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Entecavir plus adefovir rescue therapy for chronic hepatitis B patients after multiple treatment failures in real-life practice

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Virology Journal201310:162

  • Received: 26 March 2013
  • Accepted: 15 May 2013
  • Published:



To evaluate the efficacy and safety of Entecavir (ETV) plus adefovir (ADV) for chronic hepatitis B (CHB) patients after multiple nucleos(t)ide analogue (NAs) failure treatment.


Hepatitis B e antigen (HBeAg)-positive patients who had a suboptimal response or developed resistance to two or more previous NAs treatments were included, and all subjects were treated with ETV in combination with ADV for ≥ 24 months. Complete virologic response (CVR) was defined as an undetectability of serum hepatitis B virus (HBV) DNA level during treatment. Safety assessment was based on the increasing of serum creatinine and creatine kinase levels.


A total of 45 eligible patients were included. Twenty-five patients had been treated with lamivudine (LAM) or telbivudine (LdT) and developed genotypic resistance. Resistance to ADV was present in 18 patients and 4 patients had a suboptimal response to ETV. Two patients had a resistance to both LAM and ADV. The cumulative probabilities of CVR at 12 and 24 months of ETV + ADV treatment were 88.9% (40/45) and 97.8% (44/45), respectively. Although one patient failed to achieve CVR, its serum HBV DNA level decreased by 3.3 log copies/mL after 24 months of combination therapy. The cumulative probability of HBeAg seroconversion was 15.6% (7/45) and 26.7% (12/45) at 12 and 24 months of treatment, respectively. History of prior exposure to specific NAs did not make a difference to ETV + ADV treatment outcome. There were no significant adverse events related to ETV + ADV therapy observed in the study subjects.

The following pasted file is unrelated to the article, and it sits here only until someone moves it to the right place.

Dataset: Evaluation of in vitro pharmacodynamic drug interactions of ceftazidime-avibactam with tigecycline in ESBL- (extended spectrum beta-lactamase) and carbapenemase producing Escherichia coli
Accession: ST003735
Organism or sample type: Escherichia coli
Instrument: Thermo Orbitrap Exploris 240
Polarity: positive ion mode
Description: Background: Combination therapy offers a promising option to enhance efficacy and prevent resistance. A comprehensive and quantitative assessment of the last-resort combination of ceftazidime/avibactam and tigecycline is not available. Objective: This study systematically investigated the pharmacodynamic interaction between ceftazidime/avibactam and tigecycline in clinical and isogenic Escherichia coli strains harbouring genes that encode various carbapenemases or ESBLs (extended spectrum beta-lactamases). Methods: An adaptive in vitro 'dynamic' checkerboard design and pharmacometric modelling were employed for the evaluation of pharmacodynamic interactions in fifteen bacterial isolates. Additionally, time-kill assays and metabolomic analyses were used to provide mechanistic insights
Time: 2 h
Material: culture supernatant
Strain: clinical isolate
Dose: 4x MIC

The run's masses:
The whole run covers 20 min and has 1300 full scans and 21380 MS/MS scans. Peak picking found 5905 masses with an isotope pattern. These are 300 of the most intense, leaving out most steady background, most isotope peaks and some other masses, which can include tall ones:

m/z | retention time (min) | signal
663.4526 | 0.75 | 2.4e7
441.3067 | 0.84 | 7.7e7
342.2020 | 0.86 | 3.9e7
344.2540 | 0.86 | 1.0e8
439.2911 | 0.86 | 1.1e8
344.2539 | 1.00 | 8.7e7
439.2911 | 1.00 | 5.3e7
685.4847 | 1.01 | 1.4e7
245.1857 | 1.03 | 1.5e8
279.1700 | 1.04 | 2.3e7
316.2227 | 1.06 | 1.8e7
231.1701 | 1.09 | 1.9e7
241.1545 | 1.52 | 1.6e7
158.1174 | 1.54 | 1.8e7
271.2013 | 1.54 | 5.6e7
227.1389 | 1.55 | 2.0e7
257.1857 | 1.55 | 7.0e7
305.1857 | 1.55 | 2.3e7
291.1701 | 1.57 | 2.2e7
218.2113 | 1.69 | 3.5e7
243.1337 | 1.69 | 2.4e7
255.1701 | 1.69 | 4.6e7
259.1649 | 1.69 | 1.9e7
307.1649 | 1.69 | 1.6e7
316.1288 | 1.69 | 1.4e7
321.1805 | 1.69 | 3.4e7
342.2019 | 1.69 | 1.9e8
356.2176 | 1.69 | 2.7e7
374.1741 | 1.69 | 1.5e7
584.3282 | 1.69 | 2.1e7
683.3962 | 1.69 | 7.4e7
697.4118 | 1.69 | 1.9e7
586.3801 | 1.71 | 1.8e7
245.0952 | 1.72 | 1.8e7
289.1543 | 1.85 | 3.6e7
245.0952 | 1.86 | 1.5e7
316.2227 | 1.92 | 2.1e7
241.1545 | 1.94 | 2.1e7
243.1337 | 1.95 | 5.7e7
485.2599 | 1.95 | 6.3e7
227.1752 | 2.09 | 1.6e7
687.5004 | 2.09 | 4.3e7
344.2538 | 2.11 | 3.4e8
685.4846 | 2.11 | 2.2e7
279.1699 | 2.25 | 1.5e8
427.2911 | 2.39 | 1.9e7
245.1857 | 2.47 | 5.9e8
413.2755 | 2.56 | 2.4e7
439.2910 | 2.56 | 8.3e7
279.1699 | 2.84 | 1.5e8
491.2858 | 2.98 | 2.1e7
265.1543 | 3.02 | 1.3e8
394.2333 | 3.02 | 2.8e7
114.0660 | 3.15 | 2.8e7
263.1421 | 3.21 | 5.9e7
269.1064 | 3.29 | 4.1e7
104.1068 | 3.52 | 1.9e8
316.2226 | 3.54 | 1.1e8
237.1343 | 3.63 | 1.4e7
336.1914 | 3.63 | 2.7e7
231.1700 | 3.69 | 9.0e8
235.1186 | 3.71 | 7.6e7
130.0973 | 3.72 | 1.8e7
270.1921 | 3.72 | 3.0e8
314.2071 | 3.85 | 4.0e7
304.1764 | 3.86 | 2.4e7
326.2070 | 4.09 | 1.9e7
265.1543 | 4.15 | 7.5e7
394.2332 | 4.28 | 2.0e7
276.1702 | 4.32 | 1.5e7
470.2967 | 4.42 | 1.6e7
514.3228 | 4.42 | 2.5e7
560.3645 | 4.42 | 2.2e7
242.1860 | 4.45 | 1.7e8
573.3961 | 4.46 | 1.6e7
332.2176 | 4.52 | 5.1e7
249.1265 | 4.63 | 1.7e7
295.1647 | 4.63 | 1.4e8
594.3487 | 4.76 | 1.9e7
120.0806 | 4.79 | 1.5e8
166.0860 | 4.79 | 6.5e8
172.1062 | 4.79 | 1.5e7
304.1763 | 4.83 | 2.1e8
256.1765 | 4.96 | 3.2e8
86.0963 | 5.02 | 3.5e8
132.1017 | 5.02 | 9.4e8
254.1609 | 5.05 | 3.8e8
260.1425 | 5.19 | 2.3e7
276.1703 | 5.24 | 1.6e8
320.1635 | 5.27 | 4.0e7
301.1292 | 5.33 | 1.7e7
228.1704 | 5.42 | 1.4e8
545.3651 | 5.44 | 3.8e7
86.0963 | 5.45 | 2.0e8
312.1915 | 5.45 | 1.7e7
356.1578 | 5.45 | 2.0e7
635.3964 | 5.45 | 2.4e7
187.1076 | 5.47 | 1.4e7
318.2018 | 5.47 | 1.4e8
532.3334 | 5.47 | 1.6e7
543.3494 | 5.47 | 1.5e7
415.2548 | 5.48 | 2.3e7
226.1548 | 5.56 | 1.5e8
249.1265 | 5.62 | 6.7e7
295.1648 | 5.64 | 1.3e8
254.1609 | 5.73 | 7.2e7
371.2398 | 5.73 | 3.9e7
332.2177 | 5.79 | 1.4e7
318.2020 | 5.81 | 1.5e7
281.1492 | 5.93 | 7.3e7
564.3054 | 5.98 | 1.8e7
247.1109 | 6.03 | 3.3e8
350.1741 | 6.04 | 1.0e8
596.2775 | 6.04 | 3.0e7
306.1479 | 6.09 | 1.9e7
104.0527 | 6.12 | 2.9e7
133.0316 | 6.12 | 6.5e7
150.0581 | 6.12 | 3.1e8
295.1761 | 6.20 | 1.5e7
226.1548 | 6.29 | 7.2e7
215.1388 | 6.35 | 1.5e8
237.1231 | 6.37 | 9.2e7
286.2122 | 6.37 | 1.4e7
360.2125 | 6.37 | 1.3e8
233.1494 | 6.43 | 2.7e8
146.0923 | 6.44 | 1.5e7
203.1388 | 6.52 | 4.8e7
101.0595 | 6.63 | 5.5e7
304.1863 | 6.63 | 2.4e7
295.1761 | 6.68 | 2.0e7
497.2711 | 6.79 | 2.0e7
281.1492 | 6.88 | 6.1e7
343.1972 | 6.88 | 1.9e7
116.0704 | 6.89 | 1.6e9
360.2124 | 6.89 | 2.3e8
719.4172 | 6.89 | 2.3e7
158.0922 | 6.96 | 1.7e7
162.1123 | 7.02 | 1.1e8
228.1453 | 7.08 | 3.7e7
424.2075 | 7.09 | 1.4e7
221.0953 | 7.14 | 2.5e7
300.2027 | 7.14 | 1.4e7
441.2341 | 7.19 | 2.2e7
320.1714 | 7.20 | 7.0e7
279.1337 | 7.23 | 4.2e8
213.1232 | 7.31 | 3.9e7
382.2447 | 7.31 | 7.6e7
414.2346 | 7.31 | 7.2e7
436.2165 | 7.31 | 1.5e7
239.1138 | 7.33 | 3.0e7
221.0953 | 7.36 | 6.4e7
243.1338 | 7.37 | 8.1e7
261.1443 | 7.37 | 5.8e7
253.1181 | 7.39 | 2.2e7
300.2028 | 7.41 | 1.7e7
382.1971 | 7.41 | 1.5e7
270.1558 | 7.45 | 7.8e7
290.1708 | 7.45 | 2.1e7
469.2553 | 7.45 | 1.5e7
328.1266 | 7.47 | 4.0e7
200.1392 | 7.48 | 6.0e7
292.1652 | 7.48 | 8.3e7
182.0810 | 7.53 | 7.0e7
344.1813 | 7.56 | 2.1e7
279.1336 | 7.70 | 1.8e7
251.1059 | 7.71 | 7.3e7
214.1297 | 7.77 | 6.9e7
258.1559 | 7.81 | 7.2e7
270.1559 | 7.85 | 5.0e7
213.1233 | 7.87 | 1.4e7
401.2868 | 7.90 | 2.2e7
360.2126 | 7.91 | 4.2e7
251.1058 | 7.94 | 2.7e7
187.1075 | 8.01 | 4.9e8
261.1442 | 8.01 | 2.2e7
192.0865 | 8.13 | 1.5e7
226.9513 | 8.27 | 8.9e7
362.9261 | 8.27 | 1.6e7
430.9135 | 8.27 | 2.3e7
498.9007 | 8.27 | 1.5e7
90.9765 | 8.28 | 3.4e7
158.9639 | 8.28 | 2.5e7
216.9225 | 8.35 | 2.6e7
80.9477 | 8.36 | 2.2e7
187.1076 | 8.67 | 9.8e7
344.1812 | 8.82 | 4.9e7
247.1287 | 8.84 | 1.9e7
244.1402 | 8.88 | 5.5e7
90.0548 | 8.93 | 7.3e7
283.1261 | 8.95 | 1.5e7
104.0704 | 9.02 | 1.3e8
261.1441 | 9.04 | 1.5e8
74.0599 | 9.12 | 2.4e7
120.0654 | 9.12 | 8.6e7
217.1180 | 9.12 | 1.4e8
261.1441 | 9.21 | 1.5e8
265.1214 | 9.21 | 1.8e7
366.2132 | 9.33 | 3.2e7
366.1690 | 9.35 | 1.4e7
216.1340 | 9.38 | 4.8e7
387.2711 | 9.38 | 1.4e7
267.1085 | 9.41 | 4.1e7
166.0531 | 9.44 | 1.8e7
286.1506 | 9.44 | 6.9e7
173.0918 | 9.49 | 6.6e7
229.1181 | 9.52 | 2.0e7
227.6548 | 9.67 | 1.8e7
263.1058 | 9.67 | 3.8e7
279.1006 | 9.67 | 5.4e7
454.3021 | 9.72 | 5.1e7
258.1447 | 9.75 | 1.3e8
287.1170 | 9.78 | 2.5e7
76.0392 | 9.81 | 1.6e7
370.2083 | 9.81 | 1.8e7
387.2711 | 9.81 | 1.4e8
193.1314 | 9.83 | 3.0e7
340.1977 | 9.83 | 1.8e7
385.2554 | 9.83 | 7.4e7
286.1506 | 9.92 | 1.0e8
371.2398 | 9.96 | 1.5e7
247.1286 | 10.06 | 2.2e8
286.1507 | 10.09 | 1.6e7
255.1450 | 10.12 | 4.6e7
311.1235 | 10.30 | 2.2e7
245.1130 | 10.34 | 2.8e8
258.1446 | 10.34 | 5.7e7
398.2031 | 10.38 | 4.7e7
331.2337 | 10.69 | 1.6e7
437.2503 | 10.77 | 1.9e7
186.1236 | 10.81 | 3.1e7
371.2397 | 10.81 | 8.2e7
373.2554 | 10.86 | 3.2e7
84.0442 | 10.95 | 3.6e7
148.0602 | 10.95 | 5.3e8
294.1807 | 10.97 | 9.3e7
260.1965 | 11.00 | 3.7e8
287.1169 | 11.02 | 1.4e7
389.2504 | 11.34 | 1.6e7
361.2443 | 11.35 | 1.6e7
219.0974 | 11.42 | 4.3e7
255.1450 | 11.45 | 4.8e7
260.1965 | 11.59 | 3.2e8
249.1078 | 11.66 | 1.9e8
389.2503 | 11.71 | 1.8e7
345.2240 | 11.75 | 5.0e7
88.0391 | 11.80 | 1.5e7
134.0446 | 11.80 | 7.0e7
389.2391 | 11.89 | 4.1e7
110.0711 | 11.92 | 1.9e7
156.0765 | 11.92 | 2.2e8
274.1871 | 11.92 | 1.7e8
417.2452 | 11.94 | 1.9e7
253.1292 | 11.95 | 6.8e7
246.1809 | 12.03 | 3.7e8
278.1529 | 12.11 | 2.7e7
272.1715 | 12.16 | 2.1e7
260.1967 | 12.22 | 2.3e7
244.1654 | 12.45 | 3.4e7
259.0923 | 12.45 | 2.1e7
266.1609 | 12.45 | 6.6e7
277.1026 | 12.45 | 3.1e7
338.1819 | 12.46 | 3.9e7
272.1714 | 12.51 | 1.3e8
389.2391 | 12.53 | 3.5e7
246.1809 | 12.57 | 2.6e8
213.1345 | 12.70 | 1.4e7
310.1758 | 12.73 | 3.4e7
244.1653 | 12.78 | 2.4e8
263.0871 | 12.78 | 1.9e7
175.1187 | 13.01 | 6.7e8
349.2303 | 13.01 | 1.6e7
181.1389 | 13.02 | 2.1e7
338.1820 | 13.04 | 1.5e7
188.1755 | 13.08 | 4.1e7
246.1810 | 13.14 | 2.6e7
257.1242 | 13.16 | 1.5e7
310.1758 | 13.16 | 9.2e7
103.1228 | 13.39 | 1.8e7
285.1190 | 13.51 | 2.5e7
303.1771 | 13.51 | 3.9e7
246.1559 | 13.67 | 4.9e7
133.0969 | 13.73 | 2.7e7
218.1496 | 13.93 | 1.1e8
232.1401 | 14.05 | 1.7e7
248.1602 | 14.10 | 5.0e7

ETV + ADV can be used as an effective and safe rescue therapy in patients after multiple NA therapy failures, especially in the areas where tenofovir is not yet available.


  • Chronic hepatitis B
  • Multiple failures
  • Resistance
  • Combination therapy
  • Entecavir
  • Adefovir


About a quarter of the world’s population have been infected with hepatitis B virus (HBV), including 350 million patients with chronic hepatitis B (CHB); and about 15% to 25% of CHB patients would progress to life-threatening liver disease including cirrhosis and hepatocellular carcinoma [1]. Nucleos(t)ide analogues (NAs) as an important class of antiviral drugs have changed the treatment paradigm and prognosis of CHB [2]. However, the development of antiviral resistance has become a threat of NAs therapy [3, 4], and an increasing number of patients experience multiple NAs treatment failures, especially when they are sequentially treated with NAs that have low genetic barrier and similar characteristics [57].